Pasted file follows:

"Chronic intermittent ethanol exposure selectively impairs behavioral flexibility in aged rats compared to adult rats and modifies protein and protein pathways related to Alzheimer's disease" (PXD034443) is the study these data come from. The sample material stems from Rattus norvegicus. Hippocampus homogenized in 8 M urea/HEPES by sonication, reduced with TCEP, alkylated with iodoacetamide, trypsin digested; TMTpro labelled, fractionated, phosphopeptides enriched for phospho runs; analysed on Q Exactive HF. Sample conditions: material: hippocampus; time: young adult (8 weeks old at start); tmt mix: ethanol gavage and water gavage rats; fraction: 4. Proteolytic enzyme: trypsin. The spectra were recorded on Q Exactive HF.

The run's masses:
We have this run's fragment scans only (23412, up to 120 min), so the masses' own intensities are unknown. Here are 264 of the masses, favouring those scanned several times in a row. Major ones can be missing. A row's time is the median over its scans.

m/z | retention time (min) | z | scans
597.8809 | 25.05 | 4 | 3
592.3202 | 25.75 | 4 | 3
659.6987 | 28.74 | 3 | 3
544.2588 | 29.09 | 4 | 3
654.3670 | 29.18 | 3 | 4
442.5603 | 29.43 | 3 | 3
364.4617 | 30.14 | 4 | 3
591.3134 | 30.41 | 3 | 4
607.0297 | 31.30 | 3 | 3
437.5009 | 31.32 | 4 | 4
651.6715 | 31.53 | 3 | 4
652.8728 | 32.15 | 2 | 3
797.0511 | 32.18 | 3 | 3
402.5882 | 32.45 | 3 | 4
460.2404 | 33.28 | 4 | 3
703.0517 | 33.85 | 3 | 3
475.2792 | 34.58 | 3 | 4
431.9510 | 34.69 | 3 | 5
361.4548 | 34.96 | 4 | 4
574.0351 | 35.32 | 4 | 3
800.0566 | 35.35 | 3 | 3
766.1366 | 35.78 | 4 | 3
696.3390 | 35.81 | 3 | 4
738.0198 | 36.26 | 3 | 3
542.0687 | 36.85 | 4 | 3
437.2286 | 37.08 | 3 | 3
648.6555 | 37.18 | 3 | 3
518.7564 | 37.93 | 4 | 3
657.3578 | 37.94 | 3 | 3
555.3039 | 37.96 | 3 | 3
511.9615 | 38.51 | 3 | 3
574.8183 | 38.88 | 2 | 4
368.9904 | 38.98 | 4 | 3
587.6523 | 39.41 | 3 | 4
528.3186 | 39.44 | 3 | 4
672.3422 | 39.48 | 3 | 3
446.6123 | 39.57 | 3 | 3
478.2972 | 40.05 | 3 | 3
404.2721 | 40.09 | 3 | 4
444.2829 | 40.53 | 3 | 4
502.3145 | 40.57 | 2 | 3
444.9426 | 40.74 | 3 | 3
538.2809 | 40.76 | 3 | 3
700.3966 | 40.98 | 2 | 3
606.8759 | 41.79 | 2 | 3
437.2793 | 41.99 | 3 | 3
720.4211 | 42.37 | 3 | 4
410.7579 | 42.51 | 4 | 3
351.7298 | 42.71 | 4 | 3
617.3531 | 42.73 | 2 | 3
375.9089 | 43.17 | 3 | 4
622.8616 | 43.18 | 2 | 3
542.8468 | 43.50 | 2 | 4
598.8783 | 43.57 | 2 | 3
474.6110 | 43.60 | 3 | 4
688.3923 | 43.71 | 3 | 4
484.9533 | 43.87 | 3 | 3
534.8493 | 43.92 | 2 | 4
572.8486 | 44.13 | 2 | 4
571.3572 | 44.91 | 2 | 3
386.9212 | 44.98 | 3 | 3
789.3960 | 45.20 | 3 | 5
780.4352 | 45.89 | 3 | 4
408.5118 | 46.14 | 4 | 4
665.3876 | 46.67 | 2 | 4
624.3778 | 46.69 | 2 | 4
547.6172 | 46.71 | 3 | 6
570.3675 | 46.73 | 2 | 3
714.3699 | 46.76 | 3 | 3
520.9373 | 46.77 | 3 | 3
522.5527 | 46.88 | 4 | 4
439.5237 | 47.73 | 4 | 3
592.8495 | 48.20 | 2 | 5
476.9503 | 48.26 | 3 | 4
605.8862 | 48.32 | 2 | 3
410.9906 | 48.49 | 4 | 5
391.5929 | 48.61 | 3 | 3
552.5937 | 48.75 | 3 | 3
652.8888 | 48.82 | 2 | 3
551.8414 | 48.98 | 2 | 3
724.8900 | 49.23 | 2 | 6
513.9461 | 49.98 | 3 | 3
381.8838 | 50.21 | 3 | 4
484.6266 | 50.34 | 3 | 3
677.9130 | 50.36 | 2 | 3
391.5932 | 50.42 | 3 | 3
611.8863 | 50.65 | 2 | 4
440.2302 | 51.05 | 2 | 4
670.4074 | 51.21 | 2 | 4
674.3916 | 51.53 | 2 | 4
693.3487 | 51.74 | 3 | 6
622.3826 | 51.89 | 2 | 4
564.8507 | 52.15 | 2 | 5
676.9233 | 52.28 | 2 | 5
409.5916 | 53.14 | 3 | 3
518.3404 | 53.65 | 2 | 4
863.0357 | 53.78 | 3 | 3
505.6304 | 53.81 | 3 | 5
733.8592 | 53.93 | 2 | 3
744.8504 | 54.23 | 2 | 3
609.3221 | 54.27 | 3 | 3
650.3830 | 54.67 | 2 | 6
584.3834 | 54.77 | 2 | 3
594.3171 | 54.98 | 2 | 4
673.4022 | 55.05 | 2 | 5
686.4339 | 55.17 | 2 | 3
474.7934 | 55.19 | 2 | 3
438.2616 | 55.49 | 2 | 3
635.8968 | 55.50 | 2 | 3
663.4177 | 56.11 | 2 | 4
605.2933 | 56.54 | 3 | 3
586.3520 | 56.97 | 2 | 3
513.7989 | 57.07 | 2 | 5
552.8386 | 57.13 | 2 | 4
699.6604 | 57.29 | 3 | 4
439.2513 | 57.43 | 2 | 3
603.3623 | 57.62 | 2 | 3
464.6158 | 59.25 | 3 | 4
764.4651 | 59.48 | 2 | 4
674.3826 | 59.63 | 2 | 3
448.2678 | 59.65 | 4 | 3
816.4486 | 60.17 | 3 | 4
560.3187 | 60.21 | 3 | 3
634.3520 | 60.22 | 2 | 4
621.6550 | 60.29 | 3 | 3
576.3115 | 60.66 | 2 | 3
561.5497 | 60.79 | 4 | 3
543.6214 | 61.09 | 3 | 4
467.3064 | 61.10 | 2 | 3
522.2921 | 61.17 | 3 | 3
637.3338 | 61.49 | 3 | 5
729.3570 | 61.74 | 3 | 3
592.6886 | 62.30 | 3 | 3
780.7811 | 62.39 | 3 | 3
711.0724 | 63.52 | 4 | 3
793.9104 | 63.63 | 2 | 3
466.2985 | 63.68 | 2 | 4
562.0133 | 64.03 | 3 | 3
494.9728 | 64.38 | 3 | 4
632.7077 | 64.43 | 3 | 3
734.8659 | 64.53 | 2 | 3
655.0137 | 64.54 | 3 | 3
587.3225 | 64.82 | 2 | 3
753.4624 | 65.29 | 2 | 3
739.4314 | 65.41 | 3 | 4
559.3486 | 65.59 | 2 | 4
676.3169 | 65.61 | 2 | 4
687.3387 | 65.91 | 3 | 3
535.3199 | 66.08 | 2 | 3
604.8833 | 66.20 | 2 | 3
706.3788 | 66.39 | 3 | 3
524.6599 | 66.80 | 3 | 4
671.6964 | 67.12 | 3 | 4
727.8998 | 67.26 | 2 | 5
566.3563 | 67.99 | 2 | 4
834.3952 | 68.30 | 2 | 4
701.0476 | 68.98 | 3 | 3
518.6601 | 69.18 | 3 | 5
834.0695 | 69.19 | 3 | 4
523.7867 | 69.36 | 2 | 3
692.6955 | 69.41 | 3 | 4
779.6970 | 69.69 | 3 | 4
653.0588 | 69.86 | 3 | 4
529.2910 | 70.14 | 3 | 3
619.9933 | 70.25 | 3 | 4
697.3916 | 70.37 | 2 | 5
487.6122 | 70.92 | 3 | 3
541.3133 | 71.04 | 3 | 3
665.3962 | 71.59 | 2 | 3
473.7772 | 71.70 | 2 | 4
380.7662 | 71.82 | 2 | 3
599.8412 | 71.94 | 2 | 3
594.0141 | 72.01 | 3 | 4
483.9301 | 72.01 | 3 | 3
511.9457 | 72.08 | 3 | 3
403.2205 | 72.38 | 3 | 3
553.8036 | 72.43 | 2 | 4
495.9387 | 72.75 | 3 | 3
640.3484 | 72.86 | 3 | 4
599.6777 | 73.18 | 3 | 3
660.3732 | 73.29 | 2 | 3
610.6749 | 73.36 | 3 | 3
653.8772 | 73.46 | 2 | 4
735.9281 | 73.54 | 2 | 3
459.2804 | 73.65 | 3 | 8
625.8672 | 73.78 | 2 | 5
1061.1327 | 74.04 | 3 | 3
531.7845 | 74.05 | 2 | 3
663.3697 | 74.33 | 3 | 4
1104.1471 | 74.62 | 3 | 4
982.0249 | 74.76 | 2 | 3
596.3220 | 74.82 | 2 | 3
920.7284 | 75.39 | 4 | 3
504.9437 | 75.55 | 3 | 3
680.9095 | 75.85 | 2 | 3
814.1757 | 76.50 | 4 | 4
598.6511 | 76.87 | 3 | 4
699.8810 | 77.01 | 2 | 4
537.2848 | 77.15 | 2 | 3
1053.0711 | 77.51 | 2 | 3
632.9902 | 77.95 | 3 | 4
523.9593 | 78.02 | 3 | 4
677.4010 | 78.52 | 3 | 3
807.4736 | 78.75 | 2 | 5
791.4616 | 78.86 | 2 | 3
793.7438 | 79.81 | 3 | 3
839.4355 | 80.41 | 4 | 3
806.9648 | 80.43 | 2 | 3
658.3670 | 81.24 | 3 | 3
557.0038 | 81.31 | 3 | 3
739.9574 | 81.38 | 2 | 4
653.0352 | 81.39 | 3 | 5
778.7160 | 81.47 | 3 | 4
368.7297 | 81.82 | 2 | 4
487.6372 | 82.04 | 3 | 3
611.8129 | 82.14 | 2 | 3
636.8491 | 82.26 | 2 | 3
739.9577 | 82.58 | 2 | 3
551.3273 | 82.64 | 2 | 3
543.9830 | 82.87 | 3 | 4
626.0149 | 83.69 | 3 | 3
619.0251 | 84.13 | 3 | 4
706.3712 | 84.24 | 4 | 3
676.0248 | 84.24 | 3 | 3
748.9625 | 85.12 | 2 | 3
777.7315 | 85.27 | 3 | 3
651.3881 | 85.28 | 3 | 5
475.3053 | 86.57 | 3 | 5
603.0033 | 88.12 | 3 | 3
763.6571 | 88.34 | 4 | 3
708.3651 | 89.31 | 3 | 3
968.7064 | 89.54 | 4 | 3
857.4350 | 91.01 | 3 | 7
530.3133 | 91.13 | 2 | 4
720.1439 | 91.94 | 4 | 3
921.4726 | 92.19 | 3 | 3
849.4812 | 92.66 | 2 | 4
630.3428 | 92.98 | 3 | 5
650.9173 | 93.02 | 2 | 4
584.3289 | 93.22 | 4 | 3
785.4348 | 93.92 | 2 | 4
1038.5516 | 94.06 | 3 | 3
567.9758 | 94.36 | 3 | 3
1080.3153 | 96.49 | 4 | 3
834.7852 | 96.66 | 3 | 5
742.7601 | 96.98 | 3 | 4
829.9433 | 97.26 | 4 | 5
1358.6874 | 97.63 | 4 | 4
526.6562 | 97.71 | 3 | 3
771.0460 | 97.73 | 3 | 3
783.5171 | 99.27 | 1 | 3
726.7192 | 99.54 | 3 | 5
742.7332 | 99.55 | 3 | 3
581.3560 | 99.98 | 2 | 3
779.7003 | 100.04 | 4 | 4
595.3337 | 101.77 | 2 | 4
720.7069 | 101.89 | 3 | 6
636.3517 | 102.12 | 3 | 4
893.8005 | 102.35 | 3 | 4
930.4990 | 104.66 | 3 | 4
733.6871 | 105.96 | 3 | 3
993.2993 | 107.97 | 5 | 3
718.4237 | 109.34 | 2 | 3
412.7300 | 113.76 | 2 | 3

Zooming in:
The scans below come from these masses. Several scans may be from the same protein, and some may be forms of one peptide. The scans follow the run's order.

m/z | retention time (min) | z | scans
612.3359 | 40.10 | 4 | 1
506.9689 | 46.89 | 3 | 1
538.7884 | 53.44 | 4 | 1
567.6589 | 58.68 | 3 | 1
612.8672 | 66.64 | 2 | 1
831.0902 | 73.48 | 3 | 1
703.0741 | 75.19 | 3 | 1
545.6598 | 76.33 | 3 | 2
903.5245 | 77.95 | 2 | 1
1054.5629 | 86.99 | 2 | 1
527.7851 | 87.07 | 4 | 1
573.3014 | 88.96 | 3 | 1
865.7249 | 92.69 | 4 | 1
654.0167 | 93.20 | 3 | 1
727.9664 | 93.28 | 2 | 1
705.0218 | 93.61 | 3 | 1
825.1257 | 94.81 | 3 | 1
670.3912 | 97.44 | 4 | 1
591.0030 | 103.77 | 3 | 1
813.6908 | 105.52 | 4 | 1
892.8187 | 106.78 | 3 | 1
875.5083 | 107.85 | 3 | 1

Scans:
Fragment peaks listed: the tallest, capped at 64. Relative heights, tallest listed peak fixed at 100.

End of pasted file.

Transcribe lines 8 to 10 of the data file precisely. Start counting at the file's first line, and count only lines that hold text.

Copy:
544.2588 | 29.09 | 4 | 3
654.3670 | 29.18 | 3 | 4
442.5603 | 29.43 | 3 | 3